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How To Choose The Right Instrument For You

How To Choose The Right Instrument For You

Starting to take an interest in musical instruments, but still unsure of what to choose? Picking the right instrument only seems tough at first, but as long as you feel comfortable playing it and enjoy the music you make, you’ll never go wrong. One tip is to also consider whether an instrument will help and motivate you to practice and learn. Here are some tips on choosing the right instrument for you:

SOUND

This is probably the most important factor that you should consider. After all, if you don’t like how an instrument sounds, you most likely won’t be able to enjoy regular practice sessions! Experiment with different instruments and find out firsthand what they sound like. It’s more important to choose an instrument based on how good it sounds, not so much on how good it looks!

SIZE

Instruments come in different sizes and some of them might need more physical strength and stamina in order to play it. Some instruments may be too heavy for you to carry around and might deter you from playing it. Think practically. You have to be at ease when you are playing your musical instruments!

PHYSICAL ABILITIES

As instruments come in different sizes, there are also various ways on how to play them. Wind instruments demand great breath control. The double bass requires strength and stamina. Playing the drums requires endurance and coordination. All of these are skills that can be trained over time, but it is definitely something to keep in mind.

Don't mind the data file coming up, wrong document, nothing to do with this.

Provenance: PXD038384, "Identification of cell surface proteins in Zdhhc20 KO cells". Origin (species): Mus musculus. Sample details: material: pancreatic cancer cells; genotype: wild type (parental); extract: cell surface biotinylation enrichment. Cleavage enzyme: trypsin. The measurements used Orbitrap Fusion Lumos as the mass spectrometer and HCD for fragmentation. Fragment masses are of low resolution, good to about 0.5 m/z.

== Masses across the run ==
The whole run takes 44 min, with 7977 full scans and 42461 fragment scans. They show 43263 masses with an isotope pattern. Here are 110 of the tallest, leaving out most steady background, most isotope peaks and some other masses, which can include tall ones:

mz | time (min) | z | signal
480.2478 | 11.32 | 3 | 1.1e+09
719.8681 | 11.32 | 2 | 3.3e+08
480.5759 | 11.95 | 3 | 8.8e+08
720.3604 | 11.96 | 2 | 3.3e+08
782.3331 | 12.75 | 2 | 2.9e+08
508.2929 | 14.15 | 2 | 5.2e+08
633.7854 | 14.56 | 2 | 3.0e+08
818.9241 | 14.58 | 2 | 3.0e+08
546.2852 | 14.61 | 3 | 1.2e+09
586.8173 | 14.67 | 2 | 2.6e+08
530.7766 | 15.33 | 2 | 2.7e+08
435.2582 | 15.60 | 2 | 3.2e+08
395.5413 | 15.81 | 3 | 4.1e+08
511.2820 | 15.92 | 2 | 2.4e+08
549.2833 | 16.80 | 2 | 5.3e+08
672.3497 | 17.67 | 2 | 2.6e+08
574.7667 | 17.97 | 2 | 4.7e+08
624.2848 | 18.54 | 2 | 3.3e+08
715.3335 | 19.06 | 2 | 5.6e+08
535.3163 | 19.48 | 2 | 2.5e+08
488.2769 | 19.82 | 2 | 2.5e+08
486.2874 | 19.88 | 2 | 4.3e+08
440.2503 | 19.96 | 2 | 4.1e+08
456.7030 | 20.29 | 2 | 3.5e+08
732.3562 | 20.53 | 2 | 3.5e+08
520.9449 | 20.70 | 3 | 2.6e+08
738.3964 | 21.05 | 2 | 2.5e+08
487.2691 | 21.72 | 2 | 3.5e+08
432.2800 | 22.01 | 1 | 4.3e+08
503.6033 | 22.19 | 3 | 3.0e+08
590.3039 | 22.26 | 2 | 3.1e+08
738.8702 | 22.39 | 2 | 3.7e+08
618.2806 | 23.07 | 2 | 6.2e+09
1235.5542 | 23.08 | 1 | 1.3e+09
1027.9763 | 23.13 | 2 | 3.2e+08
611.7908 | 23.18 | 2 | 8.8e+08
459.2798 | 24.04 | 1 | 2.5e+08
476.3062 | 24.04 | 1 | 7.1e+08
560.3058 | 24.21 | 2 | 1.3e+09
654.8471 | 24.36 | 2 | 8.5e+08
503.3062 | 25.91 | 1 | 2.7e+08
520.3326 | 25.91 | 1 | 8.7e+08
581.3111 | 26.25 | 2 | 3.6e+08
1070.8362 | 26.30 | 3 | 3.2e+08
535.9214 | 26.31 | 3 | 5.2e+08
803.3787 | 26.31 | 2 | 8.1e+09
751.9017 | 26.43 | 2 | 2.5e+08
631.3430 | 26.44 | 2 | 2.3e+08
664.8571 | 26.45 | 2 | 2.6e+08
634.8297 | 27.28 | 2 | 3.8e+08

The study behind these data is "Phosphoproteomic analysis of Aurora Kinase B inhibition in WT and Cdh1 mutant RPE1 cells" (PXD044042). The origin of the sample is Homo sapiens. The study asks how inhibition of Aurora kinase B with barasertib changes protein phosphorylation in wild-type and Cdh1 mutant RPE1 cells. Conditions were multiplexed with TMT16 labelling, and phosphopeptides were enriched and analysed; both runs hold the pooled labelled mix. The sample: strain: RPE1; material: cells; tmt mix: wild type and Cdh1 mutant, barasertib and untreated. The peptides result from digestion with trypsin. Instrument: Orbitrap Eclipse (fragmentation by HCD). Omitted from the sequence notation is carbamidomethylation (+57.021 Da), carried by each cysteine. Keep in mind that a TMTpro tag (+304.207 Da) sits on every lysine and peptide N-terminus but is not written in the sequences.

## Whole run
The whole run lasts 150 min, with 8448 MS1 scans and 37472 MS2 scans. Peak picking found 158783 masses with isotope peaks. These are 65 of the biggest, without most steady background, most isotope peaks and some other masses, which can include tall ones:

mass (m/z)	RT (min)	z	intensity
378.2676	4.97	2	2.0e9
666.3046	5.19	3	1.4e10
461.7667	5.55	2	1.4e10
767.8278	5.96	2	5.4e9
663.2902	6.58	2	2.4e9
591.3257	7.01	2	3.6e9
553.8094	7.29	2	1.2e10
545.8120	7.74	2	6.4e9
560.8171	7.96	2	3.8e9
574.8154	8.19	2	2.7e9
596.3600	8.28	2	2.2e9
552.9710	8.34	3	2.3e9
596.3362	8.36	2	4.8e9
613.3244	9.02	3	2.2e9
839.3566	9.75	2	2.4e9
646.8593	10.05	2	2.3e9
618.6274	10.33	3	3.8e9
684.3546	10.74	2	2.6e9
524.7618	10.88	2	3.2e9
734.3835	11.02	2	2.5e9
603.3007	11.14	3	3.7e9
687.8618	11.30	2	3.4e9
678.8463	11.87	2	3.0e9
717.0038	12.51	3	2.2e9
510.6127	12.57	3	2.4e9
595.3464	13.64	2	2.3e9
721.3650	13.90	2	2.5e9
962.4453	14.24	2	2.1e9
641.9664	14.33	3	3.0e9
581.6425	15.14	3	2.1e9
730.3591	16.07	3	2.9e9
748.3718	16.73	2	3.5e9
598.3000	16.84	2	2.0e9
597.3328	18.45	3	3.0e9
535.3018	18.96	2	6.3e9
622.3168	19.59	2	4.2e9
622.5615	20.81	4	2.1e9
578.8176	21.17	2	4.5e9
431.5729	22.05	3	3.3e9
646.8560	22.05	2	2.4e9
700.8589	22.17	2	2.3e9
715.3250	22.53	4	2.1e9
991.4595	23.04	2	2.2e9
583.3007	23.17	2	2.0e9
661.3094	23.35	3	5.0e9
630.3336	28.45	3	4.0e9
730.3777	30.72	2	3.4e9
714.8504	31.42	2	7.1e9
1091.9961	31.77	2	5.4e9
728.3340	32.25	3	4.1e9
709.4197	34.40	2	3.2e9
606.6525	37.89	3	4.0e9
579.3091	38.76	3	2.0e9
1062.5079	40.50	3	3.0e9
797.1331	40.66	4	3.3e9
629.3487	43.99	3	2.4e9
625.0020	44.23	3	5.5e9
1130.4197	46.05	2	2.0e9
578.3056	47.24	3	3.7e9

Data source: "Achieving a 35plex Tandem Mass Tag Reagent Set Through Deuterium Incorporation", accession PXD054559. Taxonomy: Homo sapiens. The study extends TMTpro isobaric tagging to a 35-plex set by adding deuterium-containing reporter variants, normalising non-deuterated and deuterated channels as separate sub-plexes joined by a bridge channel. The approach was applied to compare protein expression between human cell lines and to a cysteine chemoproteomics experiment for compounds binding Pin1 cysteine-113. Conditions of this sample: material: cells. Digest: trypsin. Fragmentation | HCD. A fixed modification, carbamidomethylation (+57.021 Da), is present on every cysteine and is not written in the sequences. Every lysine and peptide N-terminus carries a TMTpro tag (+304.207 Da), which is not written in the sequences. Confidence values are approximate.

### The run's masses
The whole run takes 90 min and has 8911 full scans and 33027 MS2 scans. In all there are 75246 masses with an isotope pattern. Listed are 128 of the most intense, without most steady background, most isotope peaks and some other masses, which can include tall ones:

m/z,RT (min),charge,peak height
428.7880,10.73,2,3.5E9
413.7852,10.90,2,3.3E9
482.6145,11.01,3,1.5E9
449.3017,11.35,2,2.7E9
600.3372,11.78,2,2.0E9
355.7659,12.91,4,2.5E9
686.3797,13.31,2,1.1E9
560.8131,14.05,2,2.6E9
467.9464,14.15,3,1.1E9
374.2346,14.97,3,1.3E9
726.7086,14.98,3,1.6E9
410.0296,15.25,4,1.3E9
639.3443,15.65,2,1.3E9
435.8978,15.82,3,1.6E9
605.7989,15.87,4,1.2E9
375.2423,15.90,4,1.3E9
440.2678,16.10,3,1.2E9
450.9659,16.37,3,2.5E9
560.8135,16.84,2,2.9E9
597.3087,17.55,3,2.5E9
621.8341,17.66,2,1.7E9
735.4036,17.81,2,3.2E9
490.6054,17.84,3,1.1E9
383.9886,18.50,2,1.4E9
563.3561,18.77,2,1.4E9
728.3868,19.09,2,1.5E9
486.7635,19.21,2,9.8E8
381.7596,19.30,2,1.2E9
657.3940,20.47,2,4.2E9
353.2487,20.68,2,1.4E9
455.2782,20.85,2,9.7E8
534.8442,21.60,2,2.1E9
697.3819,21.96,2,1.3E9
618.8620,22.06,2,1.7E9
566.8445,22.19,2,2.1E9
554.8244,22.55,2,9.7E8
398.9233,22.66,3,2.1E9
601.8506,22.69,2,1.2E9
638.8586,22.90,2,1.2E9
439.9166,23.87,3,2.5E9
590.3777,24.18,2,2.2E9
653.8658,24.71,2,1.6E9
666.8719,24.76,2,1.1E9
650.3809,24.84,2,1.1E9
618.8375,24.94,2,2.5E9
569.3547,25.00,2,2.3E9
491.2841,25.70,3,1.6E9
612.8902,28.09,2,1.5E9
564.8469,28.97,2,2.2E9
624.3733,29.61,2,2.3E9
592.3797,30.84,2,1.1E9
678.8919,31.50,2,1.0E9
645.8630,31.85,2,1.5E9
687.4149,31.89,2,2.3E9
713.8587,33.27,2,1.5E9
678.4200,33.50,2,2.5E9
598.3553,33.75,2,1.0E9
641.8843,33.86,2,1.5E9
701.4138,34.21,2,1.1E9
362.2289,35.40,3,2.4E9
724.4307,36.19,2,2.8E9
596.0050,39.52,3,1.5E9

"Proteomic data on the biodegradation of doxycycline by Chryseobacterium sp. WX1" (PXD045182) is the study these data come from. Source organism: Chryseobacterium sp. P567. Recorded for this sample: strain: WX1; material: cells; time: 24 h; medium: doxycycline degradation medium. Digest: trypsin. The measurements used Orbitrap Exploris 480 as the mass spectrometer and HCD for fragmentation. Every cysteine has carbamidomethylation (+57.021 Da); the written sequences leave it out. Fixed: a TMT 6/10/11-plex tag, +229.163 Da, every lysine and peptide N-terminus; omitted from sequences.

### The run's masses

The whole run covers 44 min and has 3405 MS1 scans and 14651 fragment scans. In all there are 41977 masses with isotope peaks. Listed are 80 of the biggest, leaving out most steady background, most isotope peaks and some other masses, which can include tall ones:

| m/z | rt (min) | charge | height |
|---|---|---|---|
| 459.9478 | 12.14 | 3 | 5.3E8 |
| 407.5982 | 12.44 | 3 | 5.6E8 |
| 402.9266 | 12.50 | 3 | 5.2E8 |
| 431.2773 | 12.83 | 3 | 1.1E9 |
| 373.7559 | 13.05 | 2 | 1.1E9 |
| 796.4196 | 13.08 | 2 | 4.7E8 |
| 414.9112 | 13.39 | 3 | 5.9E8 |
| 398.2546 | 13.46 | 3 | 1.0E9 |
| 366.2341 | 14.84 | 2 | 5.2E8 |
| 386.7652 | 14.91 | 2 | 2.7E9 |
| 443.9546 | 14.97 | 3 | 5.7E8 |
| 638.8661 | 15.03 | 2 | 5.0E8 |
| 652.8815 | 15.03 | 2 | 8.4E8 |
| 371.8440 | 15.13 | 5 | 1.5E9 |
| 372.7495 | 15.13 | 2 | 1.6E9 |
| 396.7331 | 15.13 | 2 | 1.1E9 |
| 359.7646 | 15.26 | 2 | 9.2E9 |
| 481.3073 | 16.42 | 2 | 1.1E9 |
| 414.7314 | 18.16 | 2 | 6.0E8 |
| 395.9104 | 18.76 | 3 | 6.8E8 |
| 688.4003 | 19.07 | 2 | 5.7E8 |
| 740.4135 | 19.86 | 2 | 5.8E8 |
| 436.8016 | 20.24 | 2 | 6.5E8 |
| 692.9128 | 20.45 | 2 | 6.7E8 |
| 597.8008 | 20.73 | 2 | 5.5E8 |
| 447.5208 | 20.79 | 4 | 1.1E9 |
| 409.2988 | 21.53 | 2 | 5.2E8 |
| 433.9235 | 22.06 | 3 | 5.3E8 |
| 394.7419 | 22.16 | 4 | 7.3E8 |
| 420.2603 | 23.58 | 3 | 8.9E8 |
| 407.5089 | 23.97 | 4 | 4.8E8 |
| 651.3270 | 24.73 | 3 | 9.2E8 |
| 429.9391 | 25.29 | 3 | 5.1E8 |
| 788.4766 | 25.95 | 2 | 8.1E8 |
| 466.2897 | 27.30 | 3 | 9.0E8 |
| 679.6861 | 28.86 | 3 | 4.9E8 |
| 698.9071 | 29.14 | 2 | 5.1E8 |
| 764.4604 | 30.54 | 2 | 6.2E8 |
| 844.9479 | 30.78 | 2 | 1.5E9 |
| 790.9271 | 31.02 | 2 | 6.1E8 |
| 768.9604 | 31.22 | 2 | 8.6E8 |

BUDGET

Some instruments are very expensive to purchase, while some are really affordable. You should know what your budget is first, but don’t let it stop you from buying the instrument that you would really love to play! There are lots of alternatives that you can buy that are lighter on your budget. If you want to be a pianist, you don’t have to have a grand piano. If you want to learn guitar, there are tons of affordable acoustic, electric and bass guitars everywhere. We recommend that you to start with an entry-level instrument to practice on. That way, should you change your mind on your chosen instrument, it will be easier to make the shift.